Australian construction company Lendlease has been awarded a contract to deliver Stage 1 of the $A 615m ($US 498m) Gawler Electrification project, which will see the Gawler line electrified at 25kV ac between Adelaide and Salisbury. The project includes installation of catenary, upgraded signalling, and implementation of Automatic Train Protection.

Some aspects of the project were completed during previous track closures three years ago including re-sleepering along with the installation of some masts and foundations, but the project stalled when federal funding originally promised was not forthcoming.

Transport and Infrastructure minister, Mr Stephen Mullighan, says patronage on the Gawler lines has increased by more than 30% in the seven years to 2017. “On average almost 17,000 passengers use Gawler services each weekday and electrification of the entire line will allow for an extra 2400 passengers an hour in peak periods,” Mullighan explains. “Since electrification of the Seaford line in 2014, patronage has increased by over one million trips a year on that line.”

Electrification work to Salisbury is expected to be completed by mid-2020 and stage two through to Gawler is ready to proceed, subject to a new application for federal funding.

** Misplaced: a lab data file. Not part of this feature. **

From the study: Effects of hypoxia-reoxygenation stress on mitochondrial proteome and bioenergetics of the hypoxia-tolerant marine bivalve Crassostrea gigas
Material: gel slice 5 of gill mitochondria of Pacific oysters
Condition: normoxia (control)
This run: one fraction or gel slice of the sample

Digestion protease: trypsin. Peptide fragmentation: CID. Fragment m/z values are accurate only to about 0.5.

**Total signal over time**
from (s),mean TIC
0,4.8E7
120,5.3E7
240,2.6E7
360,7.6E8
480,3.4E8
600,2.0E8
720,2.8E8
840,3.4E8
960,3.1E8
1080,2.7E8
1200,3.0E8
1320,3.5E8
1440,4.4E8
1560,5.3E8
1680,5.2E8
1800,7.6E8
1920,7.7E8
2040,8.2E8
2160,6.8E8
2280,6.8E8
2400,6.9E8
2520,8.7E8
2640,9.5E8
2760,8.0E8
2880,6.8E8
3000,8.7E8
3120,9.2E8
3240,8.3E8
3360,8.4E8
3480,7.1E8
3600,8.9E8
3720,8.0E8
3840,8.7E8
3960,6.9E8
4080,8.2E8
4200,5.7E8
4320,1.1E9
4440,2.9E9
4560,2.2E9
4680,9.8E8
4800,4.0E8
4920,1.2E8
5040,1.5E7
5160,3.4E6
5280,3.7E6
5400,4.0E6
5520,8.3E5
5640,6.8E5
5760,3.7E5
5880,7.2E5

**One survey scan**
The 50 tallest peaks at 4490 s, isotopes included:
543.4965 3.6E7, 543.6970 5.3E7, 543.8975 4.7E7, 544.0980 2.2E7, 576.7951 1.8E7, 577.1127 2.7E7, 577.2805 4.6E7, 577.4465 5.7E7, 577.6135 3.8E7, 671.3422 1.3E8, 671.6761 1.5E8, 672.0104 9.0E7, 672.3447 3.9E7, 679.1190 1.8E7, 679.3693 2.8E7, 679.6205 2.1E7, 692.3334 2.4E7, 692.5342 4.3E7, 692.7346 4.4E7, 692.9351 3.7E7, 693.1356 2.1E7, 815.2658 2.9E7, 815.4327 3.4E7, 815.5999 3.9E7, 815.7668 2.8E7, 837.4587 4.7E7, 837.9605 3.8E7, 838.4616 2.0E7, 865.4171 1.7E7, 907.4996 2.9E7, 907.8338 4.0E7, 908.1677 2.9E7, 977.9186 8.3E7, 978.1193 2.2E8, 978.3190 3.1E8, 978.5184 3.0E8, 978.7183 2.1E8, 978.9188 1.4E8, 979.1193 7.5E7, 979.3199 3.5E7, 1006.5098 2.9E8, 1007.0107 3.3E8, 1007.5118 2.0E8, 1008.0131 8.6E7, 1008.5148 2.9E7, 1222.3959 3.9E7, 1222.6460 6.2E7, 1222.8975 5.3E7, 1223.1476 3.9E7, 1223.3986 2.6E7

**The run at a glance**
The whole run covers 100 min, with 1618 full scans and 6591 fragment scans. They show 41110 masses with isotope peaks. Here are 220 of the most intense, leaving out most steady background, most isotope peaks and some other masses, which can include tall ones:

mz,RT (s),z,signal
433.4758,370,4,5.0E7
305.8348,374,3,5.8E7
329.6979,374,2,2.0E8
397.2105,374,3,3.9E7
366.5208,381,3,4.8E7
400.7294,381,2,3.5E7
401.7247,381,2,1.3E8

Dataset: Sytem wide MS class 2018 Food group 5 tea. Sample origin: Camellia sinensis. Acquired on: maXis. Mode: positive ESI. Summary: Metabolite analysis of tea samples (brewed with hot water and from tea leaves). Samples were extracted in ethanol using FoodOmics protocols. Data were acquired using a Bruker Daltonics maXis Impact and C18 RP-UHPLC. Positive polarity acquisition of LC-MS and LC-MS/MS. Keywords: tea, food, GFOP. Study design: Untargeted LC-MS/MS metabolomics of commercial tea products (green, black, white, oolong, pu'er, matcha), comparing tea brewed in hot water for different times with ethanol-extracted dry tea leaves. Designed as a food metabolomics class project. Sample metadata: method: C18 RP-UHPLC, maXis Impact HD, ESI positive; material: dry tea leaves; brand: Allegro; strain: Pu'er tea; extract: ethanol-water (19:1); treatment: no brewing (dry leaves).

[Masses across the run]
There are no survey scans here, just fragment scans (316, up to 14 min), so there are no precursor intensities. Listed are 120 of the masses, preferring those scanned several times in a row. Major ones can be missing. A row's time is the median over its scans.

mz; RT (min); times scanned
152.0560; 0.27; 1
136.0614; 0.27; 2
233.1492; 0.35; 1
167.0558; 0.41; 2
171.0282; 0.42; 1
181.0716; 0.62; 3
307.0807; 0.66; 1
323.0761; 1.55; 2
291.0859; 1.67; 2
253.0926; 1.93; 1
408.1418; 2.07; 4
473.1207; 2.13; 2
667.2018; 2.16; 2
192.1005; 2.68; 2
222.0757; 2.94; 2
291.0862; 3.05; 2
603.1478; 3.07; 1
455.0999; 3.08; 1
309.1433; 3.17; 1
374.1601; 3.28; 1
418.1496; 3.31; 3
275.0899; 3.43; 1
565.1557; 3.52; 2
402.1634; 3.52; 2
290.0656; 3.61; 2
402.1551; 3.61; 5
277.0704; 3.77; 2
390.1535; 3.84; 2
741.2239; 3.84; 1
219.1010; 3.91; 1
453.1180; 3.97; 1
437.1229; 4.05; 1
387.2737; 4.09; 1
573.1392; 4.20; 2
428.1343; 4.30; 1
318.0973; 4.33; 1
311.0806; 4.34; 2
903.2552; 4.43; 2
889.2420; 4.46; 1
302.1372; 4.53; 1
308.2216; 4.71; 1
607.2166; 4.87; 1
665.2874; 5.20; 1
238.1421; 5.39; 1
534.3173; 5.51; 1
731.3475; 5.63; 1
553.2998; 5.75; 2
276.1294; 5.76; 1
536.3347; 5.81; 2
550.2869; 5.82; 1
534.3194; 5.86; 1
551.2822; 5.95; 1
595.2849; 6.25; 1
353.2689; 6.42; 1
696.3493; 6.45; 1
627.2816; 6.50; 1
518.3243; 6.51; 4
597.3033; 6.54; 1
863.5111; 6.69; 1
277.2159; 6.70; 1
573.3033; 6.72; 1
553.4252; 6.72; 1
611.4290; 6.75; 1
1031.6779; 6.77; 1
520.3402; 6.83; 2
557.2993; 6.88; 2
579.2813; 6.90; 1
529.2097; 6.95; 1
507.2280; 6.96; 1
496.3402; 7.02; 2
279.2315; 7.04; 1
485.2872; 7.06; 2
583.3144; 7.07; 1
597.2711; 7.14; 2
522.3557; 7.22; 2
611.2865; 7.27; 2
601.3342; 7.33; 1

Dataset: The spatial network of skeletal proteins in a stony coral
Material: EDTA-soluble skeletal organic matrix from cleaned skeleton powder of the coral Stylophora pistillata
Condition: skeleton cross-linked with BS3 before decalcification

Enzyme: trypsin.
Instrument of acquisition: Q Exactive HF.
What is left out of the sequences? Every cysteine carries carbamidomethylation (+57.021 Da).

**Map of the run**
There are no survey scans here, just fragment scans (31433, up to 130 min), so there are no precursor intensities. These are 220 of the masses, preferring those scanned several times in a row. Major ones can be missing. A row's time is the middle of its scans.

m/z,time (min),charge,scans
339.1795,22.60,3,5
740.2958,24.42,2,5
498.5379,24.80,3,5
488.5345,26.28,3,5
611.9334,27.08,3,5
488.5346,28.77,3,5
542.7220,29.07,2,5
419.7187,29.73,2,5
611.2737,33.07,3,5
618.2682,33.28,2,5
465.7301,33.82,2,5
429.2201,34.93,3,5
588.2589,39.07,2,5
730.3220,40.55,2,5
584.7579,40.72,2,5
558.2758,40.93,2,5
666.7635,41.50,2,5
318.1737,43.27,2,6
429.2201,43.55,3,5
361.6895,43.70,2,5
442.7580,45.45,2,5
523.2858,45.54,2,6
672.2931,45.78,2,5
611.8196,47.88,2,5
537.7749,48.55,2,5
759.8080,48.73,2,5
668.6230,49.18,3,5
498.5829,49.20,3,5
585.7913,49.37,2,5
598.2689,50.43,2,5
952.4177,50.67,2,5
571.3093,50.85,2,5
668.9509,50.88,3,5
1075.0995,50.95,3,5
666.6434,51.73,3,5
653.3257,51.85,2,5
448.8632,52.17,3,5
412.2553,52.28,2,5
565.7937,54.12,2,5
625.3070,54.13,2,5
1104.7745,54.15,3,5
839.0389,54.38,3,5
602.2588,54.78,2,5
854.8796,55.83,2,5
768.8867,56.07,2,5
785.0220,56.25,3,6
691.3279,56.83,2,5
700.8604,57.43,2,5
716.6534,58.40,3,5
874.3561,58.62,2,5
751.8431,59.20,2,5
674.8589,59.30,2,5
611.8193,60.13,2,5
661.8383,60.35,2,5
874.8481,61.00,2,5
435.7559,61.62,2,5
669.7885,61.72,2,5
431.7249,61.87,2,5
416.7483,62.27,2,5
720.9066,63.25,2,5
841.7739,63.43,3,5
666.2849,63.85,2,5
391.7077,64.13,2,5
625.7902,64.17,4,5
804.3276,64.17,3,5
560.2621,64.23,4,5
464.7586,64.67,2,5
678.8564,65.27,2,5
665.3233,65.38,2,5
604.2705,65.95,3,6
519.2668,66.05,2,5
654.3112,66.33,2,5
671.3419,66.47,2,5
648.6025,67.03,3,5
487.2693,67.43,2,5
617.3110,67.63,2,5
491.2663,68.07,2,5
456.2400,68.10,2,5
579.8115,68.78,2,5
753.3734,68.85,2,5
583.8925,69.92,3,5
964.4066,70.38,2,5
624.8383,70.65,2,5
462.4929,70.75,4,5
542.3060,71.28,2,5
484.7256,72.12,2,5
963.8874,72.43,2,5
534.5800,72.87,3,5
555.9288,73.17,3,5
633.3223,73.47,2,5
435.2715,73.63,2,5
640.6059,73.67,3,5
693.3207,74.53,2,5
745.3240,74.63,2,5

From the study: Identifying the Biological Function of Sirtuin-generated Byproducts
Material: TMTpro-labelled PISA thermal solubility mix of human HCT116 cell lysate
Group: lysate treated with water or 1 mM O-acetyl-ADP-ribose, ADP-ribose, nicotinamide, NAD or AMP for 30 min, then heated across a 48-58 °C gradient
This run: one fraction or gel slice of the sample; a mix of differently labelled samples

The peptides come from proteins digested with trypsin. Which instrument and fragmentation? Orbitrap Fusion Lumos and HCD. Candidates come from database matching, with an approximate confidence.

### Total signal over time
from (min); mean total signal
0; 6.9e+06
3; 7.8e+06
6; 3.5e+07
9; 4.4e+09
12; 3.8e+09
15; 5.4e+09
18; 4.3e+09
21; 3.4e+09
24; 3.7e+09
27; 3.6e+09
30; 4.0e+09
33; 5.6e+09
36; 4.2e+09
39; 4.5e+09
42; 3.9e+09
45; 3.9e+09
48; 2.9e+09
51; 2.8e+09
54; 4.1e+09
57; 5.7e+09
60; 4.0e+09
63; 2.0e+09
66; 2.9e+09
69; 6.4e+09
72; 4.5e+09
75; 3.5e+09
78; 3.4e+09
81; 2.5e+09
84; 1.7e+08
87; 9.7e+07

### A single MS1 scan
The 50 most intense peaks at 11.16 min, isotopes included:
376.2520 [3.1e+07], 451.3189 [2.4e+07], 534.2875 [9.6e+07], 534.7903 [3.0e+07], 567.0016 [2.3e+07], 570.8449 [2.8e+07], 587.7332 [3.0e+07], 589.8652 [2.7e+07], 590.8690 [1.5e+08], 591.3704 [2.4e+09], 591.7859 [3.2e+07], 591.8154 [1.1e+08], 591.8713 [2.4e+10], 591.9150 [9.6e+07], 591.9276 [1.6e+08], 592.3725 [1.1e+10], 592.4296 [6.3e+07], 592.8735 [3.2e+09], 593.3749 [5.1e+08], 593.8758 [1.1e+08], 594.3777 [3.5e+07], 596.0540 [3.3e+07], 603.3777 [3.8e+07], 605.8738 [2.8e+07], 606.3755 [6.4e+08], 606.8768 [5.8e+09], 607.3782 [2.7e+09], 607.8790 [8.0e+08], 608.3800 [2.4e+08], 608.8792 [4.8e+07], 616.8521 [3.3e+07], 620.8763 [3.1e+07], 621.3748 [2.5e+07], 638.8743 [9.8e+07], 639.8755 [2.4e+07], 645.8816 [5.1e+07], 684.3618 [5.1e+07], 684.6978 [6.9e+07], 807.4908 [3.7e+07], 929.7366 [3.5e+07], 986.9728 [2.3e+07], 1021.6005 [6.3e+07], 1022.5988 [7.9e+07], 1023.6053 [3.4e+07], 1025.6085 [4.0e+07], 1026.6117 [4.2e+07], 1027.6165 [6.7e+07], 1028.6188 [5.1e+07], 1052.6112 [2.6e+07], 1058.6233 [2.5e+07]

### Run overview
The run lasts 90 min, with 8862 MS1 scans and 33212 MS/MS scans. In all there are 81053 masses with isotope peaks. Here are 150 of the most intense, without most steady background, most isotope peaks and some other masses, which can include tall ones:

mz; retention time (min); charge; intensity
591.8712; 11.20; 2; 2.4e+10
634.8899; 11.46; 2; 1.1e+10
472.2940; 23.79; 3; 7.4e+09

The Public Transport Projects Alliance, which includes McConnell Dowell, Mott MacDonald and Arup, has been awarded two contracts including the $A 174m Oaklands Rail Crossing Grade Separation project. With the increase in Seaford Line rail services since electrification, the Oaklands level crossing is active for up to 25% of the peak, imposing significant congestion and traffic delays on local roads.

Jointly funded by the Australian government ($A 95m), the state government, ($A 74m) and Marion city council ($A 5m), the project involves building a new rail underpass and provides for a new low-level station.

The Alliance has also been awarded a $A 16.4m contract for the detailed design and construction of a 1km rail spur and station, to reconnect the Port Adelaide business and tourism precinct with the Adelaide Metro network.

The new line will link the Port’s commercial centre and the Dock One residential area to Adelaide city centre by connecting to the existing Outer Harbor line at Grand Junction Road. Much of the alignment required is already in place and is currently used by the adjacent National Railway Museum.

Works are expected to begin in the second half of this year, with trains due to begin running to the Port in second quarter of 2019.